• A hotel owner once telephoned comedian George Jessel to find out how much he would charge for a performance. When Mr. Jessel said his price was $1,000, the hotel owner offered, “I’ll tell you what I’ll do for you, Georgie, my boy. I’ll give you $500 and put your picture in the Sunday Times in my ad.” Mr. Jessel replied, “I’ll tell you what I’ll do for you, Julius, my boy. You give me $1,000 and you can put your picture in the Sunday Times in your ad.”
• When children’s mystery writer Joan Lowery Nixon was young, her parents moved the family to a new house, very close to the house owned by W.C. Fields. Being both observant and curious, Ms. Nixon noticed that a closet in her new home was unusual in that it could be locked from the inside. She investigated, using a measuring tape, and discovered that the closet was in front of another, hidden space. Her mother would not let her investigate further, but after Mr. Fields died, Ms. Nixon toured his house in the presence of a real-estate agent, who showed her a hidden room that had been used to hide liquor during Prohibition. Both houses — that of Mr. Fields and that of Ms. Nixon’s family — had been built during Prohibition.
• Some comedians take a drink to steady their nerves before performing. George Gobel once had Garry Moore as a guest on The George Gobel Show. Mr. Moore visited Mr. Gobel in his dressing room before the live TV show started, and Mr. Gobel motioned to a bottle of whiskey and said, “Have a drink.” However, Mr. Moore replied, “Thanks, but I don’t believe I’ll have anything before the show. I’ll be happy to join you for a drink after the show.” Mr. Gobel could hardly believe what he was hearing: “Garry, do you mean to say you go out there all alone?”
• Comedian Bill Hicks used to do a lot of drugs, especially alcohol. Fortunately, after going on a late-night drug binge, then doing a radio show at 7 in the morning — during which he was funny although his heart was pounding instead of beating — he decided that he needed help. Mr. Hicks asked a friend who was currently peaceful although he had formerly been wild and crazy, “Are you going to one of those AA meetings today?” The friend replied, “I’ve been waiting three years for you to say that. There’s a meeting in 15 minutes. Let’s go.”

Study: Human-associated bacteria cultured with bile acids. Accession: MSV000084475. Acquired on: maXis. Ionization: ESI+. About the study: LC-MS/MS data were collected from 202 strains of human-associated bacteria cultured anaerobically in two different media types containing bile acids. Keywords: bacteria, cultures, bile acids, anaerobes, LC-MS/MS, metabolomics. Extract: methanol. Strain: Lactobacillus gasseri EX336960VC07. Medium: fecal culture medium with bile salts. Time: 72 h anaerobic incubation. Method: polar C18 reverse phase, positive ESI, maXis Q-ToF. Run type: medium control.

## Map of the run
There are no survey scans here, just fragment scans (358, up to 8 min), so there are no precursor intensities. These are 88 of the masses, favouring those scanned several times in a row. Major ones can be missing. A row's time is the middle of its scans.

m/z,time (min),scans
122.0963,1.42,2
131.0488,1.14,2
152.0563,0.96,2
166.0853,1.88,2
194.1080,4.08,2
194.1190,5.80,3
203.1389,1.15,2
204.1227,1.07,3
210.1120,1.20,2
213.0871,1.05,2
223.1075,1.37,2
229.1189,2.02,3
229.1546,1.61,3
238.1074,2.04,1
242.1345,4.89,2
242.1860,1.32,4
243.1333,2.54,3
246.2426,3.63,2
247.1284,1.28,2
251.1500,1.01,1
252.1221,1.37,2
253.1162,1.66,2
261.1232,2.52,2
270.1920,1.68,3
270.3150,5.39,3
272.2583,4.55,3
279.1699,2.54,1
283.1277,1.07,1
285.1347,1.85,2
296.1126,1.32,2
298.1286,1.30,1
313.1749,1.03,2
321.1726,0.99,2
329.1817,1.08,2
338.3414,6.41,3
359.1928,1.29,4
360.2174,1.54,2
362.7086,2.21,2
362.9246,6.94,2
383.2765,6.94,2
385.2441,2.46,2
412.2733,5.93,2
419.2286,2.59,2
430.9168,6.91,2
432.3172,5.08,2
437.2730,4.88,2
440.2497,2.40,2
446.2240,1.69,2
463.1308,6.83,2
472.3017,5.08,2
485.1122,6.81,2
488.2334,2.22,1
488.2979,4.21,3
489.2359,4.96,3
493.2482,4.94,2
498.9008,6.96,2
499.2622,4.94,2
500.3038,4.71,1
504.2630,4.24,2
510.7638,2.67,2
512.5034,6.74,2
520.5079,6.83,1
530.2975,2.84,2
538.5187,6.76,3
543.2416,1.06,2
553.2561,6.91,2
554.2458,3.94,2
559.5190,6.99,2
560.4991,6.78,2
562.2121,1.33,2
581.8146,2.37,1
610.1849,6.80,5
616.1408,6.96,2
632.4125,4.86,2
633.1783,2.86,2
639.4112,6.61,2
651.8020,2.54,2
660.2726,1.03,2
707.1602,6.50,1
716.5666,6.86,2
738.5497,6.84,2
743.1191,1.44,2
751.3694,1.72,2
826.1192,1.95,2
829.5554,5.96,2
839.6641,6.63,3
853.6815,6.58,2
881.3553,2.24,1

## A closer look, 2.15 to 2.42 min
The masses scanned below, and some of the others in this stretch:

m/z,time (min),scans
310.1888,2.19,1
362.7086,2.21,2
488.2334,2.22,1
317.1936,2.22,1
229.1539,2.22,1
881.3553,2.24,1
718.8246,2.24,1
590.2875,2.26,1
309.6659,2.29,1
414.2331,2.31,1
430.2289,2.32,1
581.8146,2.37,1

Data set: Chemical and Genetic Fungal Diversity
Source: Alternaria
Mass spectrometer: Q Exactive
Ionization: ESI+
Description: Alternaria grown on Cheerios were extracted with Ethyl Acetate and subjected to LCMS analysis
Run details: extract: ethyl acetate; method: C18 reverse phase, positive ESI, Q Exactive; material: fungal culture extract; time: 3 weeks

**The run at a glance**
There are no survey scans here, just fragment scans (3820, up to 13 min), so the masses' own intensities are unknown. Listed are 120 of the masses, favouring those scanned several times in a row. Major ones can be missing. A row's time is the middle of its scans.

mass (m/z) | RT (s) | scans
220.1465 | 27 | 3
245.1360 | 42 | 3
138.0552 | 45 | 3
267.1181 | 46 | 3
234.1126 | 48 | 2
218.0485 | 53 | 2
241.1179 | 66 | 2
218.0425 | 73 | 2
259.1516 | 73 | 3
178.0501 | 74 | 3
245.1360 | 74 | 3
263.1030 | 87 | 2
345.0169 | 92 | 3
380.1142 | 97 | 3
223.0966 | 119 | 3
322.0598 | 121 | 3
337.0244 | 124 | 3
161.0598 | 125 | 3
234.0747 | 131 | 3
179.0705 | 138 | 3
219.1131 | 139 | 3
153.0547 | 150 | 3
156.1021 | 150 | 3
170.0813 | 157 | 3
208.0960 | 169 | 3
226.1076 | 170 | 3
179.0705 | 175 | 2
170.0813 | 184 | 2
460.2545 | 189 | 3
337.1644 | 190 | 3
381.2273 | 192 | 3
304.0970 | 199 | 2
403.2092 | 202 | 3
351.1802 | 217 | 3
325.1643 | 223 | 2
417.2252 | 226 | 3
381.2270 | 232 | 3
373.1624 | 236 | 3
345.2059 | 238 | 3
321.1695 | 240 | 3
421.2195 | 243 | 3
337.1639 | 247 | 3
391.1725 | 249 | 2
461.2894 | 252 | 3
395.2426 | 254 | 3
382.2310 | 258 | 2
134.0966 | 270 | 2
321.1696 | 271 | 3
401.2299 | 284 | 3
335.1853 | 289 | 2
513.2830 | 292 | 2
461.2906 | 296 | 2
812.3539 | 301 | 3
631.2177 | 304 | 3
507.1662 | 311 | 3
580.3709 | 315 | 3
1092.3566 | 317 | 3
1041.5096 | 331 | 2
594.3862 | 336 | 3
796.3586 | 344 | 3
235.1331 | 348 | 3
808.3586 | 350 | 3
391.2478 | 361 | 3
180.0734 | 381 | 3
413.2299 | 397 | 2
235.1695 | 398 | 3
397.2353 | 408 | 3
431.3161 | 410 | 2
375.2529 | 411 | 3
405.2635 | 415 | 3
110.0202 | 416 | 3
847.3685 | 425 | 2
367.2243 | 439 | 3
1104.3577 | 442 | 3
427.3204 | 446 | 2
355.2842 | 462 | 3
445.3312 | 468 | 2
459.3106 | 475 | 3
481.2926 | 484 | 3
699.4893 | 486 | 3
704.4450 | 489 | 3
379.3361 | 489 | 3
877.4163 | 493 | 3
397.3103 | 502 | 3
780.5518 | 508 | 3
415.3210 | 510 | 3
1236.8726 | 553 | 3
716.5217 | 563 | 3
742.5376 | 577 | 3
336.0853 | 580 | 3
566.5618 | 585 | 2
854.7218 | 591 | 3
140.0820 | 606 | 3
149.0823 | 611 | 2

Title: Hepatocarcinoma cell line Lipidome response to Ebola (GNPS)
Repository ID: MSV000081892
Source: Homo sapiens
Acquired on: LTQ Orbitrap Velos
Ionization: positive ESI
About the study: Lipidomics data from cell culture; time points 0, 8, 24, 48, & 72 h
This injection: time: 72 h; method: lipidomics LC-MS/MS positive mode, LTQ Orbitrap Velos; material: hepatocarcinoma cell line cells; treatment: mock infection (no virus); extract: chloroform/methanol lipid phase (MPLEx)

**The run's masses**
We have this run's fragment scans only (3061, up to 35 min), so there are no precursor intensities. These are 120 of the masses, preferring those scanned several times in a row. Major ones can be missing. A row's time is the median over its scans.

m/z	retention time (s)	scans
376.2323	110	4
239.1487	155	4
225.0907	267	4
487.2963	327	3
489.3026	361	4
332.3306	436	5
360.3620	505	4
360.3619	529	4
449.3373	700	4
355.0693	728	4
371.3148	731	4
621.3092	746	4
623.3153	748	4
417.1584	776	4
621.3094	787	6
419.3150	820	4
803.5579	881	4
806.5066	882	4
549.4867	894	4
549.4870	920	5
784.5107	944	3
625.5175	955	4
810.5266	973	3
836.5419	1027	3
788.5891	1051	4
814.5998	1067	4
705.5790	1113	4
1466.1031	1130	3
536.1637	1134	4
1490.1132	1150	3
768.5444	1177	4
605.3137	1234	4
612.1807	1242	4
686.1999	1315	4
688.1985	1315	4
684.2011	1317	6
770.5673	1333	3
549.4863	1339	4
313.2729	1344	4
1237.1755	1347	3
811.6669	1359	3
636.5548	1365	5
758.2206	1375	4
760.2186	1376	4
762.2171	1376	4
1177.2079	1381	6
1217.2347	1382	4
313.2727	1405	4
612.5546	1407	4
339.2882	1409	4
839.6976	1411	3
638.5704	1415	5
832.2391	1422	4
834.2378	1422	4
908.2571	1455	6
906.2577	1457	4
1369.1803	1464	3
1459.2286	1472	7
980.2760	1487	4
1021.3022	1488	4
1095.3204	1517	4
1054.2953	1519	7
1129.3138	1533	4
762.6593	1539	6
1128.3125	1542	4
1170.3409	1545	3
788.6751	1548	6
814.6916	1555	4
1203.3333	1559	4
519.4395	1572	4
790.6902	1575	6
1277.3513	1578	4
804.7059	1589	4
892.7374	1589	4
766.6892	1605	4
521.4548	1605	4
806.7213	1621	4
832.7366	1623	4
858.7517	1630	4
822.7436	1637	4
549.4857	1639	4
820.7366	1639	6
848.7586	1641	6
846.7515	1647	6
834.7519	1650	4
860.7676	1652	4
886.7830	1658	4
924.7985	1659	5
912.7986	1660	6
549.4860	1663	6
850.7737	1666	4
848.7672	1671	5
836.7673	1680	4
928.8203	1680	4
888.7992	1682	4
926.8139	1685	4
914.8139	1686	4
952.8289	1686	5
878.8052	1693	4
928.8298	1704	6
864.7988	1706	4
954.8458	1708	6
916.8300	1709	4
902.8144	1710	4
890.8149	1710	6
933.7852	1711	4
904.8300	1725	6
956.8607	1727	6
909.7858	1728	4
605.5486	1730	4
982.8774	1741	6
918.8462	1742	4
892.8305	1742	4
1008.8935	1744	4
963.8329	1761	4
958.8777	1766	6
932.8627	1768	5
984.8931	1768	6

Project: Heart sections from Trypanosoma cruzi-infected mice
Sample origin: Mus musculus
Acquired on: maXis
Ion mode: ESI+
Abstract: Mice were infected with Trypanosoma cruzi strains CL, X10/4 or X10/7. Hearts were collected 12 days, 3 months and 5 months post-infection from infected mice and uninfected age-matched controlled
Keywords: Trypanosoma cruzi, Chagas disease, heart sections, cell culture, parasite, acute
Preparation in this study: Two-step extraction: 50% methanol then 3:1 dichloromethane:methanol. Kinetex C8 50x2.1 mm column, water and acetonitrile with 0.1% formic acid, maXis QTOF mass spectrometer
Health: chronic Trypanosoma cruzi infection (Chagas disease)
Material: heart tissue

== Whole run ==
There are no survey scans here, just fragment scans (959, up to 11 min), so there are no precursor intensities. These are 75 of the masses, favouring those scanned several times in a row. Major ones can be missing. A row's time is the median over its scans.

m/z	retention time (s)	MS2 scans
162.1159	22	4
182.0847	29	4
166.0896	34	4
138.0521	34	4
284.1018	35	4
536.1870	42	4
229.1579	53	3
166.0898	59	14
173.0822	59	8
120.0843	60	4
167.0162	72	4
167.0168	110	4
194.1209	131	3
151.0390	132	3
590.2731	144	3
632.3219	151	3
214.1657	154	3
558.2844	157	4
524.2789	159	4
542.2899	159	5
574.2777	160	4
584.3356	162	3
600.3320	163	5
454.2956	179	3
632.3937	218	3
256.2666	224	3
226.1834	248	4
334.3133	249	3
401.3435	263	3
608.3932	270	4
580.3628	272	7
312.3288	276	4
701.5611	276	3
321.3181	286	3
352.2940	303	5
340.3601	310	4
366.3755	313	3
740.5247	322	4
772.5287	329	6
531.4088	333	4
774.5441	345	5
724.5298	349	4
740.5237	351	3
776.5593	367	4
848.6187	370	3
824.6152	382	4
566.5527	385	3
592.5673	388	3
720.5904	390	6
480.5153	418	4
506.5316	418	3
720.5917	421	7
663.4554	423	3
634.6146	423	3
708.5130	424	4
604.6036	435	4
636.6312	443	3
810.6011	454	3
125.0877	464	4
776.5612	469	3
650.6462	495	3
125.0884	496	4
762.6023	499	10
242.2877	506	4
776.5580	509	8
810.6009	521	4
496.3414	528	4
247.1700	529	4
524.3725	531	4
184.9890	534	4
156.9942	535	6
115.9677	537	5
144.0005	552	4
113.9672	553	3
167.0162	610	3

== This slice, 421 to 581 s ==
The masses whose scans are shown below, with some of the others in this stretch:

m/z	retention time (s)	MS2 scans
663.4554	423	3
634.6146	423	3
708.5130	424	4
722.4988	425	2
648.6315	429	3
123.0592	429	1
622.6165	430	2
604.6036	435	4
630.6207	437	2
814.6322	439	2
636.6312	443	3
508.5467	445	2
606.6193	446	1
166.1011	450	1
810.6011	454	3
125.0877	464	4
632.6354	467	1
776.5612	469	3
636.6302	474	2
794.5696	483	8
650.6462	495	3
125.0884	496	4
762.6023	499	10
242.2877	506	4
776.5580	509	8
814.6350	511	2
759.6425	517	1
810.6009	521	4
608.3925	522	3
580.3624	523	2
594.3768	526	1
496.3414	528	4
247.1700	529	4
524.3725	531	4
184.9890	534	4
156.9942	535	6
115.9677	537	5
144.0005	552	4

• While the movie The Captain Hates the Sea was being filmed on location, the atmosphere was that of a party, and expenses mounted quickly. Columbia studio head Harry Cohn wired the director, Lewis Milestone: “HURRY UP! THE COST IS STAGGERING!” Mr. Milestone sent back this telegram: “SO IS THE CAST.”
• In his home, W.C. Fields kept a chalkboard on which he listed his appointments. When comic writer H. Allen Smith visited him, Mr. Fields had listed, “Stay home and meditate on the follies of humankind. P.S. Get stiff.”
• As a small boy, Wally Cox owned a cat that was smarter than he was and smarter than the adult humans in his household. For example, like all house pets, this cat would sometimes be accidentally shut in a room with all the doors and windows closed. When that happened, the cat would meow, then wait. If that didn’t bring a human running to let the cat out of the room, then the cat would knock something small off a shelf or table onto the floor, then wait. If that didn’t bring a human running to let the cat out of the room, then the cat would knock something large off a shelf or table onto the floor, then wait. The bigger items made lots of noise, and soon a human would come running to let the cat out of the room. Once the cat was shut in the basement with lots of canning jars. This time, however, the humans thought that they would train the cat. No matter how many jars of canned goods the cat knocked onto the floor, the humans would NOT come running to let the cat out of the basement. The cat knocked a canning jar onto the floor, then another, and then another — until 32 canning jars were on the floor. The humans remained resolute, and did not come running to let the cat out of the basement. Then a truly major racket exploded in the basement, and the humans came running and opened the door to the basement. The cat came out of the basement — objective achieved — and walked haughtily away. This is what had happened. An ironing board was at the top of the basement stairs, and the cat had managed to knock it over so that it crashed down the basement stairs. After that experience, the humans were properly trained. Whenever the cat needed to be let out of a room or the basement, the humans came running — quickly.
Copyright by Bruce D. Bruce; All Rights Reserved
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